Let us say that we have an input of:

[1,2,3,4]

In this example, there are no 0’s to swap. As a result, j will always increment in the loop and i will always increment at the end of the loop. It is true that this means that if the last element is non 0, then j will increment to 1 beyond the length of the vector but this is okay. Here is a print-out for the result of each loop:

j: 1  i: 0	nums[j]: 2  nums[i]: 1		1 2 3 4 
j: 2  i: 1	nums[j]: 3  nums[i]: 2		1 2 3 4 
j: 3  i: 2	nums[j]: 4  nums[i]: 3		1 2 3 4 
j: 4  i: 3	nums[j]: 0  nums[i]: 4		1 2 3 4 

Now, let us say that we have an input of:

[0,1,2,3,4]

In this example, j will not increment during the first cycle of the loop. During the second cycle, i is already 1 element ahead of j. But, j is looking at 0 still so we swap the values and increment j. Here is a print-out for the result of each loop:

j: 0  i: 0	nums[j]: 0  nums[i]: 0		0 1 2 3 4 
j: 1  i: 1	nums[j]: 0  nums[i]: 0		1 0 2 3 4 
j: 2  i: 2	nums[j]: 0  nums[i]: 0		1 2 0 3 4 
j: 3  i: 3	nums[j]: 0  nums[i]: 0		1 2 3 0 4 
j: 4  i: 4	nums[j]: 0  nums[i]: 0		1 2 3 4 0 

Now, let us say that we have an input of:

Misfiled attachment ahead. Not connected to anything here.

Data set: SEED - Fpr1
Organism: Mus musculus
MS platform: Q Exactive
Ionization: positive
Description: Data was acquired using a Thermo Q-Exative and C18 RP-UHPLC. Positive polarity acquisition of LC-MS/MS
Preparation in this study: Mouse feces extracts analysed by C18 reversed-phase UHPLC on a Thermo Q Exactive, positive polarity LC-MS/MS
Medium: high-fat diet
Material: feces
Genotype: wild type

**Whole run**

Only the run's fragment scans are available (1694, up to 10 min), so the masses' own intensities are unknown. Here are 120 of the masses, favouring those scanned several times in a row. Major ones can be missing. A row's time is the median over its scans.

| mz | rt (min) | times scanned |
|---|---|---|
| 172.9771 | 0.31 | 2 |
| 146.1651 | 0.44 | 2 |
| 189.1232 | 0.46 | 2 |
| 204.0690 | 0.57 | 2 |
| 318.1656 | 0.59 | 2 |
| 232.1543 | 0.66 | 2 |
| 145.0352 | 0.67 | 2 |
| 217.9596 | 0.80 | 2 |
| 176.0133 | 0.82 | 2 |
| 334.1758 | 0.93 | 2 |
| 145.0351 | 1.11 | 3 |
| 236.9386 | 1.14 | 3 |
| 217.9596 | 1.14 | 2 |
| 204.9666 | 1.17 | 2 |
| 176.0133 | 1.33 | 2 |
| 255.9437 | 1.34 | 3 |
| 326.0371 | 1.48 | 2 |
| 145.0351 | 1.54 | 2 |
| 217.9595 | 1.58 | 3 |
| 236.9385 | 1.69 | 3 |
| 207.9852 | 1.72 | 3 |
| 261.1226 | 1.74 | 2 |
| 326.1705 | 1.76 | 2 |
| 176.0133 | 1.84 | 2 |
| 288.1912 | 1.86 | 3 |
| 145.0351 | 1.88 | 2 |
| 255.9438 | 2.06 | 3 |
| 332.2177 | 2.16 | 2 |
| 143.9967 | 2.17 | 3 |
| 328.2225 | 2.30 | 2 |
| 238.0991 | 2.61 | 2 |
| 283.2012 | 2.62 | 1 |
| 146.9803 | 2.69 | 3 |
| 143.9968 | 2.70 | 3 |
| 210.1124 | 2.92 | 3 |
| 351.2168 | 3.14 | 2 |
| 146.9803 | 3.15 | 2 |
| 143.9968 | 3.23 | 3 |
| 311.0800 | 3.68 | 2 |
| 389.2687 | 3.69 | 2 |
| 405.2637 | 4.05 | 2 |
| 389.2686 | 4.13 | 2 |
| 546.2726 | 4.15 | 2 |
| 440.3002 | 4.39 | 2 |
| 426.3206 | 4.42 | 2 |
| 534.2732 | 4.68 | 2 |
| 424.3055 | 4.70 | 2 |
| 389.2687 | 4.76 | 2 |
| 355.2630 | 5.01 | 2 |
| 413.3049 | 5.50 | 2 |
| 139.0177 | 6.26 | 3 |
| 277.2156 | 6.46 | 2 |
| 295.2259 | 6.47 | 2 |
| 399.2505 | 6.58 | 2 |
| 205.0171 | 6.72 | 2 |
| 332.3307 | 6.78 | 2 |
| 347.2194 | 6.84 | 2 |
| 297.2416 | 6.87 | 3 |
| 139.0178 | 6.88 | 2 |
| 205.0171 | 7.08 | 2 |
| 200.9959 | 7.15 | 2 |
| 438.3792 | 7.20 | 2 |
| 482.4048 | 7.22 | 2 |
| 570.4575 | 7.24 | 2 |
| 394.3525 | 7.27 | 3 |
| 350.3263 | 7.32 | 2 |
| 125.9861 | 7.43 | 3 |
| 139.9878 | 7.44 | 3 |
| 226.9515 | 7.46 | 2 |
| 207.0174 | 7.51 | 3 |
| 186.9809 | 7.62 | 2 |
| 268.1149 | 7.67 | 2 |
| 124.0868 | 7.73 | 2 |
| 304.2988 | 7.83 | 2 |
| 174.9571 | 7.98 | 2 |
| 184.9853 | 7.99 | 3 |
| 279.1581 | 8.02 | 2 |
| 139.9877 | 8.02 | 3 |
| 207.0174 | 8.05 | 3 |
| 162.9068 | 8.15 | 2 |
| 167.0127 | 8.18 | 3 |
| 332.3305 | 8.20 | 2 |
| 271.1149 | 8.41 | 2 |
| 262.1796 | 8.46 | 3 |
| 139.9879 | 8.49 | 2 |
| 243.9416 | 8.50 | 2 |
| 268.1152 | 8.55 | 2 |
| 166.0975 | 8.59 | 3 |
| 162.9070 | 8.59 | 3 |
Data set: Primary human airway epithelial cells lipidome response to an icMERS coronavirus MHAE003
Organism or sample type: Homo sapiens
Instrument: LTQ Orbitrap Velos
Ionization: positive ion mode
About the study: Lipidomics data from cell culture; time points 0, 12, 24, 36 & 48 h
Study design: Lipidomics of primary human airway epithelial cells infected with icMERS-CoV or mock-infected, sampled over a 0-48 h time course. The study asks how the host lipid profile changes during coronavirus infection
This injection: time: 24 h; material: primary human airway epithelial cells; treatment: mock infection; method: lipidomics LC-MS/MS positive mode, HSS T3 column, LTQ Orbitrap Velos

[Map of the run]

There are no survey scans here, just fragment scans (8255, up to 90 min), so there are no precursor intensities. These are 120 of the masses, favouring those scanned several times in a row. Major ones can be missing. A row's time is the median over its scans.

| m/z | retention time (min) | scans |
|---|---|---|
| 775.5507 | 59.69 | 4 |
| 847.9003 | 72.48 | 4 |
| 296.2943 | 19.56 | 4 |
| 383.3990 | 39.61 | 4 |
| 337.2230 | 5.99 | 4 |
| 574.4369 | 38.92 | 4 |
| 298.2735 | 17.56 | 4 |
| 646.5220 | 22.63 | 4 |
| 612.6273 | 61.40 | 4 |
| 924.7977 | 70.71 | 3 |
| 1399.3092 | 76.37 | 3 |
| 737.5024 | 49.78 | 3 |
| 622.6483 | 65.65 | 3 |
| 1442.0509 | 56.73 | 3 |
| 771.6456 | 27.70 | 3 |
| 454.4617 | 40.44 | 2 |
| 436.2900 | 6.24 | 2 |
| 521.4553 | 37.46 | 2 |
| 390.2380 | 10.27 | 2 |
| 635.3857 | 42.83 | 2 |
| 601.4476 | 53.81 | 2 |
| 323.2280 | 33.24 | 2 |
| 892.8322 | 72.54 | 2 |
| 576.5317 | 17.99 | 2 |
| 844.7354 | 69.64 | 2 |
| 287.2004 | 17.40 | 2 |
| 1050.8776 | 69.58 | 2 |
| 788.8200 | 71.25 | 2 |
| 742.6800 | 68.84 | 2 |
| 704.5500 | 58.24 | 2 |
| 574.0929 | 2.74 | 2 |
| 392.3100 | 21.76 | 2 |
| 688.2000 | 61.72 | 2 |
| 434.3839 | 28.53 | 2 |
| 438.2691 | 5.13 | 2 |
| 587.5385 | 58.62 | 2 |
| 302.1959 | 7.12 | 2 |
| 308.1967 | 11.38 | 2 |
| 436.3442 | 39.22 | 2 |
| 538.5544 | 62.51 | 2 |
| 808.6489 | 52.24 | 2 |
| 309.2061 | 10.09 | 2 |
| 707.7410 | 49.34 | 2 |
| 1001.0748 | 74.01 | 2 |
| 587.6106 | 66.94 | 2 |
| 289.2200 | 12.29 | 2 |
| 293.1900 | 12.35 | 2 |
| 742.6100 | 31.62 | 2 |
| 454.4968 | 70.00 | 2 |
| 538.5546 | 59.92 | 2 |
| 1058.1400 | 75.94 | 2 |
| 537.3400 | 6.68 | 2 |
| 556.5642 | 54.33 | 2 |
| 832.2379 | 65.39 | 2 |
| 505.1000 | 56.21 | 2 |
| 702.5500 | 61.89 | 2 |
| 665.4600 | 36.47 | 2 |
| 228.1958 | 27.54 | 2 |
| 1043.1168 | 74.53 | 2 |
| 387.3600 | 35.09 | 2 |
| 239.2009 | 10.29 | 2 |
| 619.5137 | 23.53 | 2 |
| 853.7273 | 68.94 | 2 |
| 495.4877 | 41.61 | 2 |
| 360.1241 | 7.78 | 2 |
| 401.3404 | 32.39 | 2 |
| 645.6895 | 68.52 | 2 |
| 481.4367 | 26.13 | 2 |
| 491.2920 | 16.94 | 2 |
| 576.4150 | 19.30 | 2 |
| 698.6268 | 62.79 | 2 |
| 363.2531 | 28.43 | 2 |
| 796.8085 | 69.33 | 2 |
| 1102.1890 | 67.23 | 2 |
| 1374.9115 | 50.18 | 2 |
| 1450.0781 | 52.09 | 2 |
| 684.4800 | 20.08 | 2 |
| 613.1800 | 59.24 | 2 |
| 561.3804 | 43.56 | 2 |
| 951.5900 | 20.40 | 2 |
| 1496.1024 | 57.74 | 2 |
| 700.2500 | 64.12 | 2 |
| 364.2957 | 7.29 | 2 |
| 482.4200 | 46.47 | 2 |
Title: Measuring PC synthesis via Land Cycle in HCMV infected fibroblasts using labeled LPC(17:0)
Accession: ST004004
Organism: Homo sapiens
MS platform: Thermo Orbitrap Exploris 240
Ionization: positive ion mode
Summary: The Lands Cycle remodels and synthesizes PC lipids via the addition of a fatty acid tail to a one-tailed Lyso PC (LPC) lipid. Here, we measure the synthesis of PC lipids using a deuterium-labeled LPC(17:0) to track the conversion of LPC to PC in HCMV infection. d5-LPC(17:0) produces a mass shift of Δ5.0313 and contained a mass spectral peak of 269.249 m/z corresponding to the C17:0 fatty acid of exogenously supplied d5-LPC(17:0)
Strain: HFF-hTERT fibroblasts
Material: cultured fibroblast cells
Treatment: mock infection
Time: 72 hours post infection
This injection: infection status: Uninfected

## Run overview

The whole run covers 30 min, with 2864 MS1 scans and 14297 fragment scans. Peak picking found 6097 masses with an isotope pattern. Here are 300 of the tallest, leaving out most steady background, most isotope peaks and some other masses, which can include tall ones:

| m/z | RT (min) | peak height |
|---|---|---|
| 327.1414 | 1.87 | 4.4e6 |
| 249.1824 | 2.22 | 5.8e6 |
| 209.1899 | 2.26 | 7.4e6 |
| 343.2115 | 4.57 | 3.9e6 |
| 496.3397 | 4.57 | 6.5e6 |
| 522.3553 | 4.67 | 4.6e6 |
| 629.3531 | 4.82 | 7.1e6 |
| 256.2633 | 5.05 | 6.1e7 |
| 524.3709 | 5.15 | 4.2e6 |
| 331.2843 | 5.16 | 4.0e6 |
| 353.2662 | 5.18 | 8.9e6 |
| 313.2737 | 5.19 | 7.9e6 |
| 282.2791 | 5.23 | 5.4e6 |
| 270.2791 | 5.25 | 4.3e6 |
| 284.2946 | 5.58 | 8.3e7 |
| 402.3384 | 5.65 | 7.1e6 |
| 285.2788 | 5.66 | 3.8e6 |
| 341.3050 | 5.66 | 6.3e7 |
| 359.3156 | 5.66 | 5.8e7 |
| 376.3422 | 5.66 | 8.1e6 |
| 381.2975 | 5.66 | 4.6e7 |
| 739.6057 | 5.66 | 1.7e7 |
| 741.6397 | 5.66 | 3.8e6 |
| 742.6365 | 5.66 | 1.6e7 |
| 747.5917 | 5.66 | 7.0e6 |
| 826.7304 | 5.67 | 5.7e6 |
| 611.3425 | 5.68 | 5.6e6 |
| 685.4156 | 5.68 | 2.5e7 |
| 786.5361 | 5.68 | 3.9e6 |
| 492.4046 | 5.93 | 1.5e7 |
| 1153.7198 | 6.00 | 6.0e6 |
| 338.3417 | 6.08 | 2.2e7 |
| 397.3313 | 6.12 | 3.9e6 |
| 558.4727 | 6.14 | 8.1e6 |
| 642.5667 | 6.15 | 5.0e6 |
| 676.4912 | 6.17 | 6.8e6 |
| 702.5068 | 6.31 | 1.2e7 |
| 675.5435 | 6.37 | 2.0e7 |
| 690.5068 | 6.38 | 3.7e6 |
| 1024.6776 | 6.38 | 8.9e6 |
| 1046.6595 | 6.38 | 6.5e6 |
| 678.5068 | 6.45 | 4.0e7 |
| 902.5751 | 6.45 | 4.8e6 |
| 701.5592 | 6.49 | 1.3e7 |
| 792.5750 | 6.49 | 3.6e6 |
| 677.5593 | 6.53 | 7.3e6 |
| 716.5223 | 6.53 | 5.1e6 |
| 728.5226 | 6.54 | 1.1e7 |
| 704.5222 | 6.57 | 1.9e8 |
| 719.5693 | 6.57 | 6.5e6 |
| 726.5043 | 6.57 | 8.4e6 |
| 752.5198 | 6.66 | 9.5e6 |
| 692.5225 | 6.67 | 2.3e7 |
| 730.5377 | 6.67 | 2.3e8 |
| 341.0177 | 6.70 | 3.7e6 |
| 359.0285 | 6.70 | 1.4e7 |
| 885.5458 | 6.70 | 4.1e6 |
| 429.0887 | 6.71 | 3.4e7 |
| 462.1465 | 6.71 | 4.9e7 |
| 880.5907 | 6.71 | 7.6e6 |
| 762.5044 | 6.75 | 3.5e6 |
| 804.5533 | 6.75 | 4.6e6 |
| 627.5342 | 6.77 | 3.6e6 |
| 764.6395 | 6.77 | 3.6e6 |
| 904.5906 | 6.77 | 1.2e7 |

[0,0,1,2,3,4]

In this example, j will not increment during the first cycle of the loop. During the second cycle, i is already 1 element ahead of j but j will not increment. On the third cycle, i is looking at a value of 1 but j is still looking at that first 0. So, we swap the values and increment j. The fourth cycle, j is looking at the second 0 and i is looking at 2. Here is a print-out for the result of each loop:

j: 0  i: 0	nums[j]: 0  nums[i]: 0		0 0 1 2 3 4 
j: 0  i: 1	nums[j]: 0  nums[i]: 0		0 0 1 2 3 4 
j: 1  i: 2	nums[j]: 0  nums[i]: 0		1 0 0 2 3 4 
j: 2  i: 3	nums[j]: 0  nums[i]: 0		1 2 0 0 3 4 
j: 3  i: 4	nums[j]: 0  nums[i]: 0		1 2 3 0 0 4 
j: 4  i: 5	nums[j]: 0  nums[i]: 0		1 2 3 4 0 0 

Notice that this algorithm does not guarantee that the order of the 0’s is maintained while the initial solution did. The upside is that this solution has a space complexity of O(1) and a time complexity of O(n)

Conclusion

I know this was a brief article but I hope this helps new C++ developers understand how to use certain operations to move data around in a vector. It is fairly important when you want to make granular effects. I hope you take the chance to try this problem yourself and I hope you post your improved answer in the comments below.

When practicing, I suggest to use print statements to test your loop at every stage. Make sure your loops are doing what you think they should do and manually test them. If you decide to test this code yourself, feel free to use your own test values for the input vector. But also insert print statements to see what the loop does. Until then:

Be good to each other and take it easy…

-Will ☜(゚ヮ゚☜)


Will Fehlhaber is an Acoustics Engineer and Audio Programmer from the UK and Bay Area.